January 26, 2016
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(ANTIMEDIA) Washington, D.C. — An assembly of atomic scientists has decided to keep its decades-old Doomsday Clock at three minutes to midnight — the same as last year — a move that reflects stagnated progress on helping the environment and promoting nuclear disarmament. Though the Bulletin of Atomic Scientists, which operates the clock, opted not to move the minute hand closer to midnight, Doomsday, the group cautioned this was still not positive news.
“We, the members of the Science and Security Board of the Bulletin of the Atomic Scientists, want to be clear about our decision not to move the hands of the Doomsday Clock in 2016: That decision is not good news, but an expression of dismay that world leaders continue to fail to focus their efforts and the world’s attention on reducing the extreme danger posed by nuclear weapons and climate change. When we call these dangers existential, that is exactly what we mean: They threaten the very existence of civilization and therefore should be the first order of business for leaders who care about their constituents and their countries.”
The Bulletin was created in 1945 by two scientists who contributed to the development of the atomic bomb. The clock was developed in 1947 to “convey threats to humanity and the planet.” Today, those dangers include nuclear weapons, man-made climate change, and other technologies, including biotechnology and cyber-technology — especially in the hands of militaries. The Bulletin of Atomic Scientists has only moved the minute hand 21 times since 1947.
“The hands of the Doomsday Clock were moved to three minutes before midnight on January 22, 2015, marking the direst setting of the Clock since 1983, at the height of the Cold War,” the Bulletin explained on Tuesday, while announcing its decision to leave the clock at three minutes until midnight.
Though the decision noted positive developments like the nuclear deal with Iran, it also disclosed ongoing dismay at the actions of world powers and repeated how dismal the situation remains. According to the statement,
“Even as the Iran agreement was hammered out, tensions between the United States and Russia rose to levels reminiscent of the worst periods of the Cold War. Conflict in Ukraine and Syria continued, accompanied by dangerous bluster and brinkmanship, with Turkey, a NATO member, shooting down a Russian warplane involved in Syria, the director of a state-run Russian news agency making statements about turning the United States to radioactive ash, and NATO and Russia repositioning military assets and conducting significant exercises with them,” the statement said.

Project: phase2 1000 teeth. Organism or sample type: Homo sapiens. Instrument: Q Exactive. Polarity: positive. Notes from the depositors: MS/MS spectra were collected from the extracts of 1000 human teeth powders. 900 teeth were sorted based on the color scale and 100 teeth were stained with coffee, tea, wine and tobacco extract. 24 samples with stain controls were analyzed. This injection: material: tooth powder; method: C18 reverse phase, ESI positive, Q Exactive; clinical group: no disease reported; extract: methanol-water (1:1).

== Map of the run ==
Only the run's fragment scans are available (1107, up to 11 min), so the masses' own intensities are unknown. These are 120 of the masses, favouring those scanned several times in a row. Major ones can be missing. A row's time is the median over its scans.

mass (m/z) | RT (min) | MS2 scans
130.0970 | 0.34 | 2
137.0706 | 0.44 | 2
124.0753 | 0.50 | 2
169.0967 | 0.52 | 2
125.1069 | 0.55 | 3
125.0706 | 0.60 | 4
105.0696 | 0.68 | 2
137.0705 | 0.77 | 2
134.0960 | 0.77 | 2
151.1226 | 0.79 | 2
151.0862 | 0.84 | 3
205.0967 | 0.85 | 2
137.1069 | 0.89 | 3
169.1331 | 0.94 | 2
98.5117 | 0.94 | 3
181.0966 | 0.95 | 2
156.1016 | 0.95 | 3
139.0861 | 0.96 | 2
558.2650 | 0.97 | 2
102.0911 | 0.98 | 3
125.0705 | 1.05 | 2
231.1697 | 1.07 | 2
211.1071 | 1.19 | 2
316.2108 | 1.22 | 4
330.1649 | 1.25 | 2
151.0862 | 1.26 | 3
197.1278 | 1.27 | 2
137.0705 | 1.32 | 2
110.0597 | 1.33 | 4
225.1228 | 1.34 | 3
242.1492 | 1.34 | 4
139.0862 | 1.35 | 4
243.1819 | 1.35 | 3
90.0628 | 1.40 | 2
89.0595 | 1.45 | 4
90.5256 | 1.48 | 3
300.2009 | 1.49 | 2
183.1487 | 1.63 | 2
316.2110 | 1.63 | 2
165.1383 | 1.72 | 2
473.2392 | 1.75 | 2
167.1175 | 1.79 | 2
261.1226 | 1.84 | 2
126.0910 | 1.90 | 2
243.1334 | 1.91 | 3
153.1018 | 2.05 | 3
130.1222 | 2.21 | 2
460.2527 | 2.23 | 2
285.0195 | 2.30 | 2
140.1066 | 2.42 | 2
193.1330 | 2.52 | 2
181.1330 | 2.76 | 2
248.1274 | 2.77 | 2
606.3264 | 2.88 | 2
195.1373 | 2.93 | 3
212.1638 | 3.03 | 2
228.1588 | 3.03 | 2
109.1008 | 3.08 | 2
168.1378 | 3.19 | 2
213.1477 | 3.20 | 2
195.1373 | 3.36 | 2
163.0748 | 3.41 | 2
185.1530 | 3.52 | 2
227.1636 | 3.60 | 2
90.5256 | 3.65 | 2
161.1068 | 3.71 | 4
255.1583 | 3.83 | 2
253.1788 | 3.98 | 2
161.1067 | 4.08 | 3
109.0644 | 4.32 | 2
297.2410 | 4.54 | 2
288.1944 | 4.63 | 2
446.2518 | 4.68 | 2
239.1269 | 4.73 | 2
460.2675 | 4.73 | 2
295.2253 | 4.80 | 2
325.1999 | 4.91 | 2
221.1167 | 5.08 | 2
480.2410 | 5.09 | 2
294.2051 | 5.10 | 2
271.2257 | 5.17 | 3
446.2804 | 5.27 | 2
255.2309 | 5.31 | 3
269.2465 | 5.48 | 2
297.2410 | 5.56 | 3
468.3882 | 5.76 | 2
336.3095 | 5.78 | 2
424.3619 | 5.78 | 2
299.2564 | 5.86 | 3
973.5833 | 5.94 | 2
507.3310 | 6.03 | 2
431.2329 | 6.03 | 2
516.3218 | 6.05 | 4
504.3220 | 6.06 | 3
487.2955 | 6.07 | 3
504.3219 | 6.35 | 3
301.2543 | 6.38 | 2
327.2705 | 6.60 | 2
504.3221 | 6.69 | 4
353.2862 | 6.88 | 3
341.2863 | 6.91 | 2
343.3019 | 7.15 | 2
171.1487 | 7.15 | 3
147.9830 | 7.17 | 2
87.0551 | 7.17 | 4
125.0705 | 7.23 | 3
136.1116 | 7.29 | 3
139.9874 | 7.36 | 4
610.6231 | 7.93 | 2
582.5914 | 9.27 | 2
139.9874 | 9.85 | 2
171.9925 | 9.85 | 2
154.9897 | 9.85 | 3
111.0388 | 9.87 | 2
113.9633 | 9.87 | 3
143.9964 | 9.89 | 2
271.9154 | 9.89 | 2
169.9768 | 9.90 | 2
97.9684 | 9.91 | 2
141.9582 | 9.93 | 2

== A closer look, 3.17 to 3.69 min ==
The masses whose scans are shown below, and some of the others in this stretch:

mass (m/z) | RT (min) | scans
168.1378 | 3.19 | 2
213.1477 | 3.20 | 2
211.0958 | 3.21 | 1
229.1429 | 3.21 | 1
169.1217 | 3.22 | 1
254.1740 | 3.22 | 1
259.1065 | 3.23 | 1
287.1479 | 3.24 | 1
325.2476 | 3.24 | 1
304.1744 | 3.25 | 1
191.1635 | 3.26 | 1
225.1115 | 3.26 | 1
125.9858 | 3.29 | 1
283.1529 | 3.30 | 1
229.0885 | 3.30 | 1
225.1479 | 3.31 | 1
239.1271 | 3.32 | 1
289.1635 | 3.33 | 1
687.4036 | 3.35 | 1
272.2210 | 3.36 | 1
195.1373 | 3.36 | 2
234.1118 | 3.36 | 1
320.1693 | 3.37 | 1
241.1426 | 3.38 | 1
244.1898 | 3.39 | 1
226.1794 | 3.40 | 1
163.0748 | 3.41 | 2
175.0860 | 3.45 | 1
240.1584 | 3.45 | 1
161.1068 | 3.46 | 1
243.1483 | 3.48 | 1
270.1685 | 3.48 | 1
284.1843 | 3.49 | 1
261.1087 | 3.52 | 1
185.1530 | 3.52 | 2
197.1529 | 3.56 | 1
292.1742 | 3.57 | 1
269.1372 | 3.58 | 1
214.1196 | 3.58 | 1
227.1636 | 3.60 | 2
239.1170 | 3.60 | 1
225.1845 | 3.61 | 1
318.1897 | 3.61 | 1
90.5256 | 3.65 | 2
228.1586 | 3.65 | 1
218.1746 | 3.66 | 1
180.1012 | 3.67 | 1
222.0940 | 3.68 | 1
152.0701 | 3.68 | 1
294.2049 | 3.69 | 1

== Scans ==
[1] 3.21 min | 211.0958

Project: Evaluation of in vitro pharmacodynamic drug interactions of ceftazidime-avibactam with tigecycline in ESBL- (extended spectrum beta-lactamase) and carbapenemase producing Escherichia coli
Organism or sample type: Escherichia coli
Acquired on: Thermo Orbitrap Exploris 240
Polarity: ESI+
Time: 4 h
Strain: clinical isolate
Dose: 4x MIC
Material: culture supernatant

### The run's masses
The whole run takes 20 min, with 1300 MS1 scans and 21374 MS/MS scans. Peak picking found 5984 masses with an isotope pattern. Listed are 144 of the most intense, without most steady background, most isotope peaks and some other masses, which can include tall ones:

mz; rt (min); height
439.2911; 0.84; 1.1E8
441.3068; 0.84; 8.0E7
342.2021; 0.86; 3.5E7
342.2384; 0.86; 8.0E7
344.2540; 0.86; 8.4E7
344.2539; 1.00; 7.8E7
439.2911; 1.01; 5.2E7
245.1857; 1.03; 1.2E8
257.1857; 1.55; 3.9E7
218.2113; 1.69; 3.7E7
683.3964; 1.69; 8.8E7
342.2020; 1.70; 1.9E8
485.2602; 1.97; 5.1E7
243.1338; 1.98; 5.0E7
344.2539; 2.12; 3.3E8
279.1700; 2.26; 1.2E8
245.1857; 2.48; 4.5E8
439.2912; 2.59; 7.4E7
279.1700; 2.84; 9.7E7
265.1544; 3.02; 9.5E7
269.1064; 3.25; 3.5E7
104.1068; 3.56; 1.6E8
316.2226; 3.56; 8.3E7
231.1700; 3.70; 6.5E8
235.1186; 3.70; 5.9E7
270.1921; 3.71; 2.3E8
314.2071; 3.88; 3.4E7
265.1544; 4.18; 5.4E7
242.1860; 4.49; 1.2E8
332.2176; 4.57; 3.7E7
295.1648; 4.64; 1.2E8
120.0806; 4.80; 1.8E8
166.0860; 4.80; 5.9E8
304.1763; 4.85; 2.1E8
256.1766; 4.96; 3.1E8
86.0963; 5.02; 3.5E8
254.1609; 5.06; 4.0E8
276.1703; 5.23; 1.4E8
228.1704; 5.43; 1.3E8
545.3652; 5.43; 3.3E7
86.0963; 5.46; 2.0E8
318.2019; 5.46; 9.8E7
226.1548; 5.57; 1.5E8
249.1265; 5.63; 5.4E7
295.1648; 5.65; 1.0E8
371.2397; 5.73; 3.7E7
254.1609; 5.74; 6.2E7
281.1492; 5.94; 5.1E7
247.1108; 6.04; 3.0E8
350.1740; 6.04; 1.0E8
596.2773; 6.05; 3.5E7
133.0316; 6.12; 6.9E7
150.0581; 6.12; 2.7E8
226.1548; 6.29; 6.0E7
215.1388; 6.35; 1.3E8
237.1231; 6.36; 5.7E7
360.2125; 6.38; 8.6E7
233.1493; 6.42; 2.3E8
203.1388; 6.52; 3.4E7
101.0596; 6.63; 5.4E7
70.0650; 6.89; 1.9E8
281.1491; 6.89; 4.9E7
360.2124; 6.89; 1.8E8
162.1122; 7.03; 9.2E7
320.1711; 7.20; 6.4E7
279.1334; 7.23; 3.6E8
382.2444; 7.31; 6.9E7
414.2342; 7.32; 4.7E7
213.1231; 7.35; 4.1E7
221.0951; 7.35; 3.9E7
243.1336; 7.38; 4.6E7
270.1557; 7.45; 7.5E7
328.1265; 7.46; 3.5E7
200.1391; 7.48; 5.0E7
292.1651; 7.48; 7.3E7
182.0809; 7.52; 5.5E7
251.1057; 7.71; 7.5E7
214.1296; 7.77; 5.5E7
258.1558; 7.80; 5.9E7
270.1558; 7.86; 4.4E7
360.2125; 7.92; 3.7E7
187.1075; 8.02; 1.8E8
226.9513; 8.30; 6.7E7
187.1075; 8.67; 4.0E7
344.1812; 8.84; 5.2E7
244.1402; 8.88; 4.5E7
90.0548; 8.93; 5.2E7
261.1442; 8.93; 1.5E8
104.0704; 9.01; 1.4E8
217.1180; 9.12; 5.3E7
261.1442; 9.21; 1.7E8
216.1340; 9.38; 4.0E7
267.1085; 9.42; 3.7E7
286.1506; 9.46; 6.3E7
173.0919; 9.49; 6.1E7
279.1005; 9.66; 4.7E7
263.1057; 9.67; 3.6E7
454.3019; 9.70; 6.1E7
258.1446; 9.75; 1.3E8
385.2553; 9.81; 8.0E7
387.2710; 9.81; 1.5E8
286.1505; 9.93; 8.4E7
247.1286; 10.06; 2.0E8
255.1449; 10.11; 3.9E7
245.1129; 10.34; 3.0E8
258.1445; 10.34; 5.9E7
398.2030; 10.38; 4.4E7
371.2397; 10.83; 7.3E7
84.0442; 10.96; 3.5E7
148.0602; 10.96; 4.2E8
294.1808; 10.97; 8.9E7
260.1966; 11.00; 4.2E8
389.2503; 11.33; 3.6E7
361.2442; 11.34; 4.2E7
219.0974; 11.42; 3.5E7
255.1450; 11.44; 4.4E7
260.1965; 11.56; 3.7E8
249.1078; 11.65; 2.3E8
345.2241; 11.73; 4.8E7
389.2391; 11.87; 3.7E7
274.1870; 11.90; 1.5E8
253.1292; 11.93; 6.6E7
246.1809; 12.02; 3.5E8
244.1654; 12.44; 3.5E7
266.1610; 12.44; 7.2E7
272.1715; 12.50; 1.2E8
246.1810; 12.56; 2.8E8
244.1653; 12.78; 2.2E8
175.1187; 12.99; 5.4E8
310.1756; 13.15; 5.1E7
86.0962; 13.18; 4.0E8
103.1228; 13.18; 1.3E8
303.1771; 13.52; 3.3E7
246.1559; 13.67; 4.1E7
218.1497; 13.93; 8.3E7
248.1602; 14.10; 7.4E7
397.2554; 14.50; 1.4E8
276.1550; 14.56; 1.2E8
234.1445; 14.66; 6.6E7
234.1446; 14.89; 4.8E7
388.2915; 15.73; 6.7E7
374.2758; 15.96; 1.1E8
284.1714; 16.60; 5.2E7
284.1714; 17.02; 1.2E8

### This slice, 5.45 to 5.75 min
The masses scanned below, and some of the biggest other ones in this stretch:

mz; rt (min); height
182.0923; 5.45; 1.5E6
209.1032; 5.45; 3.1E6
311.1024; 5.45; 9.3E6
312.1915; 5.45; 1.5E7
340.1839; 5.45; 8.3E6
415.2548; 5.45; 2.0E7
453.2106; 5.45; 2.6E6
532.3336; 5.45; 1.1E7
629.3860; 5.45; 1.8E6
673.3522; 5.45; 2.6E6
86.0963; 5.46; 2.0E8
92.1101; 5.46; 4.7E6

Similarly, the Bulletin praised the world’s modicum of action on climate change, but cautioned against larger, looming problems. “Promising though it may be,” they wrote, “the Paris climate agreement came toward the end of Earth’s warmest year on record, with the increase in global temperature over pre-industrial levels surpassing one degree Celsius.”
Sivan Kartha, a Bulletin Science and Security Board member and senior scientist and climate change expert at the Stockholm Environment Institute (SEI), warned, “The voluntary pledges made in Paris to limit greenhouse gas emissions are insufficient to the task of averting drastic climate change. These incremental steps must somehow evolve into the fundamental change in world energy systems needed if climate change is to ultimately be arrested.”
The Bulletin also expressed concern that “The international community has not developed coordinated plans to meet cost, safety, radioactive waste management, and proliferation challenges that large-scale nuclear expansion poses,” arguing this has harmed the appeal of nuclear power as an alternative to fossil fuels.
The decision to keep the minutes hand of the Doomsday Clock at three minutes until midnight was revealed on Tuesday at a National Press Club meeting in Washington D.C. It was also unveiled by a panel at Stanford University, to an audience that included California Governor Jerry Brown, whose attendance was particularly ironic in light of his handling of the environmentally catastrophic Porter Ranch methane gas leak, which has emitted the equivalent of 2.1 million metric tons of carbon dioxide since October, sickening residents and forcing thousands of evacuations.
Though the time of the Doomsday Clock remains unchanged for now, the scientists offered several suggestions to reverse humanity’s current trajectory. They urged governments to scale back proposed spending on modernizing nuclear arsenals; “engage North Korea to reduce nuclear risks”; “re-energize the disarmament process”; “follow up on the Paris accord with actions that sharply reduce greenhouse gas emissions and fulfill the Paris promise of keeping warming below 2 degrees Celsius”; “deal now with the commercial nuclear waste problem”; and “create institutions specifically assigned to explore and address potentially catastrophic misuses of new technologies.”
Of course, these suggestions serve as advice, not policy. As the executive director and publisher of the Bulletin, Rachel Branson, warned,
“Last year, the Bulletin’s Science and Security Board moved the Doomsday Clock forward to three minutes to midnight, noting: ‘The probability of global catastrophe is very high, and the actions needed to reduce the risks of disaster must be taken very soon.’ That probability has not been reduced. The Clock ticks. Global danger looms. Wise leaders should act — immediately.”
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